judging by personal experiences and experiences of other colleagues, such stance paid off in a great way and helped to propel both the military and civilian stakeholders into action to initiate peace talks that led to the signing of peace agreements with the latest being the comprehensive Accra peace agreement signed on August 18, 2003. Getting there for the media did require persistence, courage, nationalism and networking among media houses to pursue one common objective i.e. to end the war, bring peace, national reconciliation and free, fair and transparent elections.

It is certainly not a one shot deal. The airwaves and pages of newspapers had to be saturated with contents that bring issues and personalities to the fore by highlighting the need for peace in a sustained manner. Never mind threats and intimidations, but look at the bigger picture of saving the nation or our region from further carnage; but of course taking the most precaution to spare your neck so that you can live to tell another story or repeat what was done if need be.

Let me share this experience with you. Beneath. the horrifying moments on reflection, pleasant memories will continue to be cherished by me and other colleagues at the state-run Liberia Broadcasting System (LBS) during the first round of civil war in Liberia in 1996, known as the April 6 Monrovia fighting. As Editor-in-Chief of the state radio I, my boss and a skeleton staff had to run the only news organ in the theatre of conflict in the city center for nearly a month of daily battles. Located in the high rise D ucor Hotel on the hill overlooking the capital and protected by the ECO MO G intervention force, we had a choice to make whether we should blindly be the mouthpiece of the then 5-member transitional council government which included Charles Taylor’s NPFL and Alhaji Kromah’s ULIMO -K, or be the voice of the voiceless. We chose the latter and were assured by ECO MO G that both our personnel and the station facilities would be protected.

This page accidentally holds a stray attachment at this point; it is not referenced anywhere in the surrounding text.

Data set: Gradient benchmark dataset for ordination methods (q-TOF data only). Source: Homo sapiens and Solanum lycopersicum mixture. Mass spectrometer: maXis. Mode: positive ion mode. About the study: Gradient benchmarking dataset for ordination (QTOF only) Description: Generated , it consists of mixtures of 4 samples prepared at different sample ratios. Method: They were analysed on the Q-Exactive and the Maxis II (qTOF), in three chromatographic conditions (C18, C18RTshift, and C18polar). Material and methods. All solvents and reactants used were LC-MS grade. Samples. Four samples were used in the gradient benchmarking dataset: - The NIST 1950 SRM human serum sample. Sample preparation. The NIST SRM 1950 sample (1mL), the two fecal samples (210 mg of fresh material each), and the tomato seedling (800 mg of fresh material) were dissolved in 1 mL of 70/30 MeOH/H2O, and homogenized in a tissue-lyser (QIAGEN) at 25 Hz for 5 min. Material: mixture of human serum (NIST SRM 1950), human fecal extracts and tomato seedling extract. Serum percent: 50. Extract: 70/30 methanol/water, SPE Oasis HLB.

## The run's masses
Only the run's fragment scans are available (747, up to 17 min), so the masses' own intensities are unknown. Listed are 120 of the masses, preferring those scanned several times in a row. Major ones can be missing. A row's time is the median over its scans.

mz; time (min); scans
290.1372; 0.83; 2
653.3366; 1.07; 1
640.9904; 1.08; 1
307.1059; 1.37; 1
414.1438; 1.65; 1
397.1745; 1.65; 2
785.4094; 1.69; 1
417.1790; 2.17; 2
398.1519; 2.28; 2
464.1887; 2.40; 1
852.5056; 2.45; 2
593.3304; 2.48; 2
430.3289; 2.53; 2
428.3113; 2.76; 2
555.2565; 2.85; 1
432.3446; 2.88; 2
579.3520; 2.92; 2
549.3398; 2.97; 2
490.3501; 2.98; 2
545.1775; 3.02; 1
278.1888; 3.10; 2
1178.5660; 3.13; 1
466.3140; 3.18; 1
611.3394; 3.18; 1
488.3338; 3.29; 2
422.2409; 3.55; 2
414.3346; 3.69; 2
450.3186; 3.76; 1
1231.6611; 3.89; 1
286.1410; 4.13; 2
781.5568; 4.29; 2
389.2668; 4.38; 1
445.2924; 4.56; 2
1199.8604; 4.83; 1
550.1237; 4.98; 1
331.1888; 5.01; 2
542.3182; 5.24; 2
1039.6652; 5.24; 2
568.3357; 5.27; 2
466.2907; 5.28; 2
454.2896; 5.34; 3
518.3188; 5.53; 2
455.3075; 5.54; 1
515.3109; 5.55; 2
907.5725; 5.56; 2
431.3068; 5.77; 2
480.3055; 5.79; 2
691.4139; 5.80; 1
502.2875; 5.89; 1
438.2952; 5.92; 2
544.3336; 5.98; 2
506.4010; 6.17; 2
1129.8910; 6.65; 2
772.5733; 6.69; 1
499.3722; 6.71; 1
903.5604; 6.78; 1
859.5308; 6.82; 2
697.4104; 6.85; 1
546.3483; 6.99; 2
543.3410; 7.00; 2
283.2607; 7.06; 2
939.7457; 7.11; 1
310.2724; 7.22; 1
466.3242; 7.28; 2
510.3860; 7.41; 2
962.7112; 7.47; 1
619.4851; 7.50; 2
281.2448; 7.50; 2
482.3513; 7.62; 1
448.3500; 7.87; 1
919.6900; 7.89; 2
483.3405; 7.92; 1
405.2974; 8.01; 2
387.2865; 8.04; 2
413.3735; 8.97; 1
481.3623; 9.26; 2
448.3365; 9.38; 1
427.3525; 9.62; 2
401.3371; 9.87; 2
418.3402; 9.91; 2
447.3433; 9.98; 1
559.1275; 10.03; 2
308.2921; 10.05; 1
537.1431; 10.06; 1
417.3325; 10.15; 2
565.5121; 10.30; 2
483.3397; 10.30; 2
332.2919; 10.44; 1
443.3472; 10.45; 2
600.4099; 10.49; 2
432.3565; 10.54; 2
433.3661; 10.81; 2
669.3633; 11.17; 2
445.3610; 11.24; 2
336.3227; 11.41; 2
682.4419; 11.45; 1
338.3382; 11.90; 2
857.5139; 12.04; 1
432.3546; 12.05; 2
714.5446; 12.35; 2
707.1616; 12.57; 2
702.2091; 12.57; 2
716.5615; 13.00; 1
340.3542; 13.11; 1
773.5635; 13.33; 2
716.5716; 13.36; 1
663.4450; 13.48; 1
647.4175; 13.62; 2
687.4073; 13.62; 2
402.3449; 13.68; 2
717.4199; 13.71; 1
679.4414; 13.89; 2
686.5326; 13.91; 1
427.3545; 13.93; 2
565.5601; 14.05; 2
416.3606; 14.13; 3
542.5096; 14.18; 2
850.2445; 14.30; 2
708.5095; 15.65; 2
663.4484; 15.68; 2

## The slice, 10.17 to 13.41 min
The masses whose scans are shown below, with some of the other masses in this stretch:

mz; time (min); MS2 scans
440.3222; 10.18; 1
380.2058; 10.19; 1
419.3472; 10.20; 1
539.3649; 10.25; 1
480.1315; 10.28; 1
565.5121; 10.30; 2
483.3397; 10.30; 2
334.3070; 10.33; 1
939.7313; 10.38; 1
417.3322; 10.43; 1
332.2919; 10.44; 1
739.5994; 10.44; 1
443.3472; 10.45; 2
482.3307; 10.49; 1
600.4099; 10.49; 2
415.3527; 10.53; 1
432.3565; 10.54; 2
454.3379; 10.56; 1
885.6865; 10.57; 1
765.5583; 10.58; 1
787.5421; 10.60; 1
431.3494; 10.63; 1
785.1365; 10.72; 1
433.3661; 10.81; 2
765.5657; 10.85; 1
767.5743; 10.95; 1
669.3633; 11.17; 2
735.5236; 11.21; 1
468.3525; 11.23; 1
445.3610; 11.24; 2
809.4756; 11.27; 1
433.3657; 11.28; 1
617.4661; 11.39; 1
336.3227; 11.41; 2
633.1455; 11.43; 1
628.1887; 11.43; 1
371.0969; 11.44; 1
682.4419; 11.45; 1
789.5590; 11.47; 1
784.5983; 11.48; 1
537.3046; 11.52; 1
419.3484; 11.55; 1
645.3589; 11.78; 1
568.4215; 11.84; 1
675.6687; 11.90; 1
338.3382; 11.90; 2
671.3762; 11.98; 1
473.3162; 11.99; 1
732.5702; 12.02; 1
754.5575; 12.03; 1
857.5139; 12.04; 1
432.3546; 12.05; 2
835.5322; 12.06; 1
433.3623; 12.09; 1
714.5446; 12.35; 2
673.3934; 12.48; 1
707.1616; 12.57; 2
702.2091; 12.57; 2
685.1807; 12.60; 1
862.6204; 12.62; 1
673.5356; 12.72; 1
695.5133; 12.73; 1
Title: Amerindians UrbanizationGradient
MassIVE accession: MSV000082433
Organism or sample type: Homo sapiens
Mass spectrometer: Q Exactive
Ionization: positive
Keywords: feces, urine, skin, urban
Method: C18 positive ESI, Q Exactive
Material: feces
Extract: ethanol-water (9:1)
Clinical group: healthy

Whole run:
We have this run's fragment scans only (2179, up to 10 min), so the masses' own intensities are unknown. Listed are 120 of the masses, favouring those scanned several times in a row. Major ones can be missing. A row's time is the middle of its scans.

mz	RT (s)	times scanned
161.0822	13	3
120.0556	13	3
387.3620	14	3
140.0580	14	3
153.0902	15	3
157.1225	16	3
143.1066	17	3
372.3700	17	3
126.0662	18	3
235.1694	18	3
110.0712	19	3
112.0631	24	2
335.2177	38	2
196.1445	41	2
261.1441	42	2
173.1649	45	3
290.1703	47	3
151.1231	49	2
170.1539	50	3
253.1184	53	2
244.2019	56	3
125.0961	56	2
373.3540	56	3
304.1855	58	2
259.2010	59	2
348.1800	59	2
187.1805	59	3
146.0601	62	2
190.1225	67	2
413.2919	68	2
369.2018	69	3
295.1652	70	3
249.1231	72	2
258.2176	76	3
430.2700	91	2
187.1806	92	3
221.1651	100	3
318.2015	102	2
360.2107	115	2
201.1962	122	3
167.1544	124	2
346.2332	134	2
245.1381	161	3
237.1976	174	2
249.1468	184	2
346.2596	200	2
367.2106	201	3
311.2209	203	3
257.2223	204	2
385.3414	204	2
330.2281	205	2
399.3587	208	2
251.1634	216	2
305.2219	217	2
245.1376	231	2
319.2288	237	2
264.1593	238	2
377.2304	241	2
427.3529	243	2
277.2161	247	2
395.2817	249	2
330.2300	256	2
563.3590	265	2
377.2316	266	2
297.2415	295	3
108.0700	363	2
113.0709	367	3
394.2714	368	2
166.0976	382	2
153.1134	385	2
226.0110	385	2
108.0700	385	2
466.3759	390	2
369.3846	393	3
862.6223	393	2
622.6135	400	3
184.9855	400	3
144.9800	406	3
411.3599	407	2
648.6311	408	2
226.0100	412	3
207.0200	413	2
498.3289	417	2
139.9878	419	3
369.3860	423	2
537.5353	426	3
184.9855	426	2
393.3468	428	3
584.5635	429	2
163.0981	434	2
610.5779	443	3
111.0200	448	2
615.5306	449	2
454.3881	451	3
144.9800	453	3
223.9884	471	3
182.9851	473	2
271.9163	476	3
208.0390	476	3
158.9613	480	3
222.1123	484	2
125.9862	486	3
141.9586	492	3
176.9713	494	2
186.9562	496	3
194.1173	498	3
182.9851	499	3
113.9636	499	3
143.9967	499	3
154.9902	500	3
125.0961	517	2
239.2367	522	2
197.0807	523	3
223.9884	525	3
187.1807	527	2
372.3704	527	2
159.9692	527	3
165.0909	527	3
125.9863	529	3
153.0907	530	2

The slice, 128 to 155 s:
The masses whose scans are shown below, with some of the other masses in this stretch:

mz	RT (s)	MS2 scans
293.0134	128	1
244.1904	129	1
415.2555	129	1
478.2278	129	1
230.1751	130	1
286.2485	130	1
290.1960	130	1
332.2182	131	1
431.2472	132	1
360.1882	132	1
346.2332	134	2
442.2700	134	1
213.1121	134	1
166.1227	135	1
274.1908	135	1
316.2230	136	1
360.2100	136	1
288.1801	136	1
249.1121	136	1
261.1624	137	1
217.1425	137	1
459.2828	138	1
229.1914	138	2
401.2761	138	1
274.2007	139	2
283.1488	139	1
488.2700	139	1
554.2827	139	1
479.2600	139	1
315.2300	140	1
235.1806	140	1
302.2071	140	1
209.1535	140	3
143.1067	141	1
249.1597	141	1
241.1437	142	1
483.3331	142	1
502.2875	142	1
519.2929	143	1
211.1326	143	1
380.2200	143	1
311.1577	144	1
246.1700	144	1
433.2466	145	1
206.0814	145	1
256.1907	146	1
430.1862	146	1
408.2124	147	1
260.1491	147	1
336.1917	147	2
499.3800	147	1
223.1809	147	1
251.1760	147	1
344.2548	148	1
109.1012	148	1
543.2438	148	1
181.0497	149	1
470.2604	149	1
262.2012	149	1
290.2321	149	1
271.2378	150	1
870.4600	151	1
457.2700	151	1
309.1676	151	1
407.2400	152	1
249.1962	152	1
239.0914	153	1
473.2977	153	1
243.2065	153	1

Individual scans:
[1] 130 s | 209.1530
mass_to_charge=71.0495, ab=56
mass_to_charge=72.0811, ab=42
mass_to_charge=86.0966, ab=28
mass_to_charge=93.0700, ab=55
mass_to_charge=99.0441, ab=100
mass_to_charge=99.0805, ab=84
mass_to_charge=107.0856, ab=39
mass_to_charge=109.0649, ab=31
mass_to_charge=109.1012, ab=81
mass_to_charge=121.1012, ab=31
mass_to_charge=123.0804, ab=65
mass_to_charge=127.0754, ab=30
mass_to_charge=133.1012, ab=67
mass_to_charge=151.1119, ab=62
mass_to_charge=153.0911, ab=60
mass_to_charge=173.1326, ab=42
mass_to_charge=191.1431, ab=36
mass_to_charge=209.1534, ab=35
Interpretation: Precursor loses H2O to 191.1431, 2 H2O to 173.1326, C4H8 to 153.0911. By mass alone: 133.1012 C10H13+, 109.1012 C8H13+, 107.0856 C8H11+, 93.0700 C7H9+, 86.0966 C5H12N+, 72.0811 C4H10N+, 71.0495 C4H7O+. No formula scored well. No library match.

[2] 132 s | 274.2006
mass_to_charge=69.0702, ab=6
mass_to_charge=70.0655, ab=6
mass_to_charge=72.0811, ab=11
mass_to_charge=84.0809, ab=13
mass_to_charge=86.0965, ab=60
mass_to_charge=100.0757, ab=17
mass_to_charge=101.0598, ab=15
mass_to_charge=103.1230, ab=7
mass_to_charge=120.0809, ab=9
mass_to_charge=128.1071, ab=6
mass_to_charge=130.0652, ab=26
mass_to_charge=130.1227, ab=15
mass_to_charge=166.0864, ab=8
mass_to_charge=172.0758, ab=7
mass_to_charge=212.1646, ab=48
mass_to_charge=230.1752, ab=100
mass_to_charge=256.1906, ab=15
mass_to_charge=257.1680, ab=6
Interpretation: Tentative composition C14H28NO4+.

By then, our radio was the only media house on the ground covering the fighting from inside the city center. War-weary Liberians, the international media, western diplomats and United Nations agencies depended on our reports, in order to know the trend of things. Minute by minute, when

Taylor’s propaganda radio located outside the capital was giving slanted accounts, we were putting things in their proper perspective through our news stories, feature programs and live talk shows gave balanced analyses of what was transpiring.

Because of that, both of the armed groups fighting at the time (Taylor-Kromah government force and Roosevelt Johnson ULIMO -) remnant of the late Doe army) hated our coverage and wanted to put our broadcast out of action. The latter made two unsuccessful attempts to capture the station from ECO MO G but they were beaten back. Taylor got very angry when I hosted my regular PRESS TALK show discussing the need to end the fighting because no side was winning, review the then existing Abuja Peace Accord and put the peace process back on track. Taylor summoned my boss and myself to his Congo town residence to order the program off the air and issued a final warning that the station should broadcast as a government radio. There were threats and intimidation, but we did not waiver.

Meanwhile, the local and international pressure for the fighting to stop grew stronger. And a few days later the US embassy, which recorded all of our audio reports and West African Leaders pushed for ceasefire and soon the belligerent forces were in Accra for yet another peace conference.

Similar approach can be used to prevent violent conflict and build peace. In Liberia during the first round of election in October, radio and the media in general were to a large extent very helpful in ensuring peaceful elections through educating and informing voters that it was their right to exercise their franchise and that election was the best way to do this. Radio was also used as a positive tool for conducting voter and civic education that led to a nearly 75% turn-out of voters in the first round of elections. The United Nations Mission in Liberia (UNMIL), the National Elections Commission (NEC), local and international elections observers as well as ordinary Liberians themselves all praised radio stations and other media outlets for contributing immensely to overall success of the process.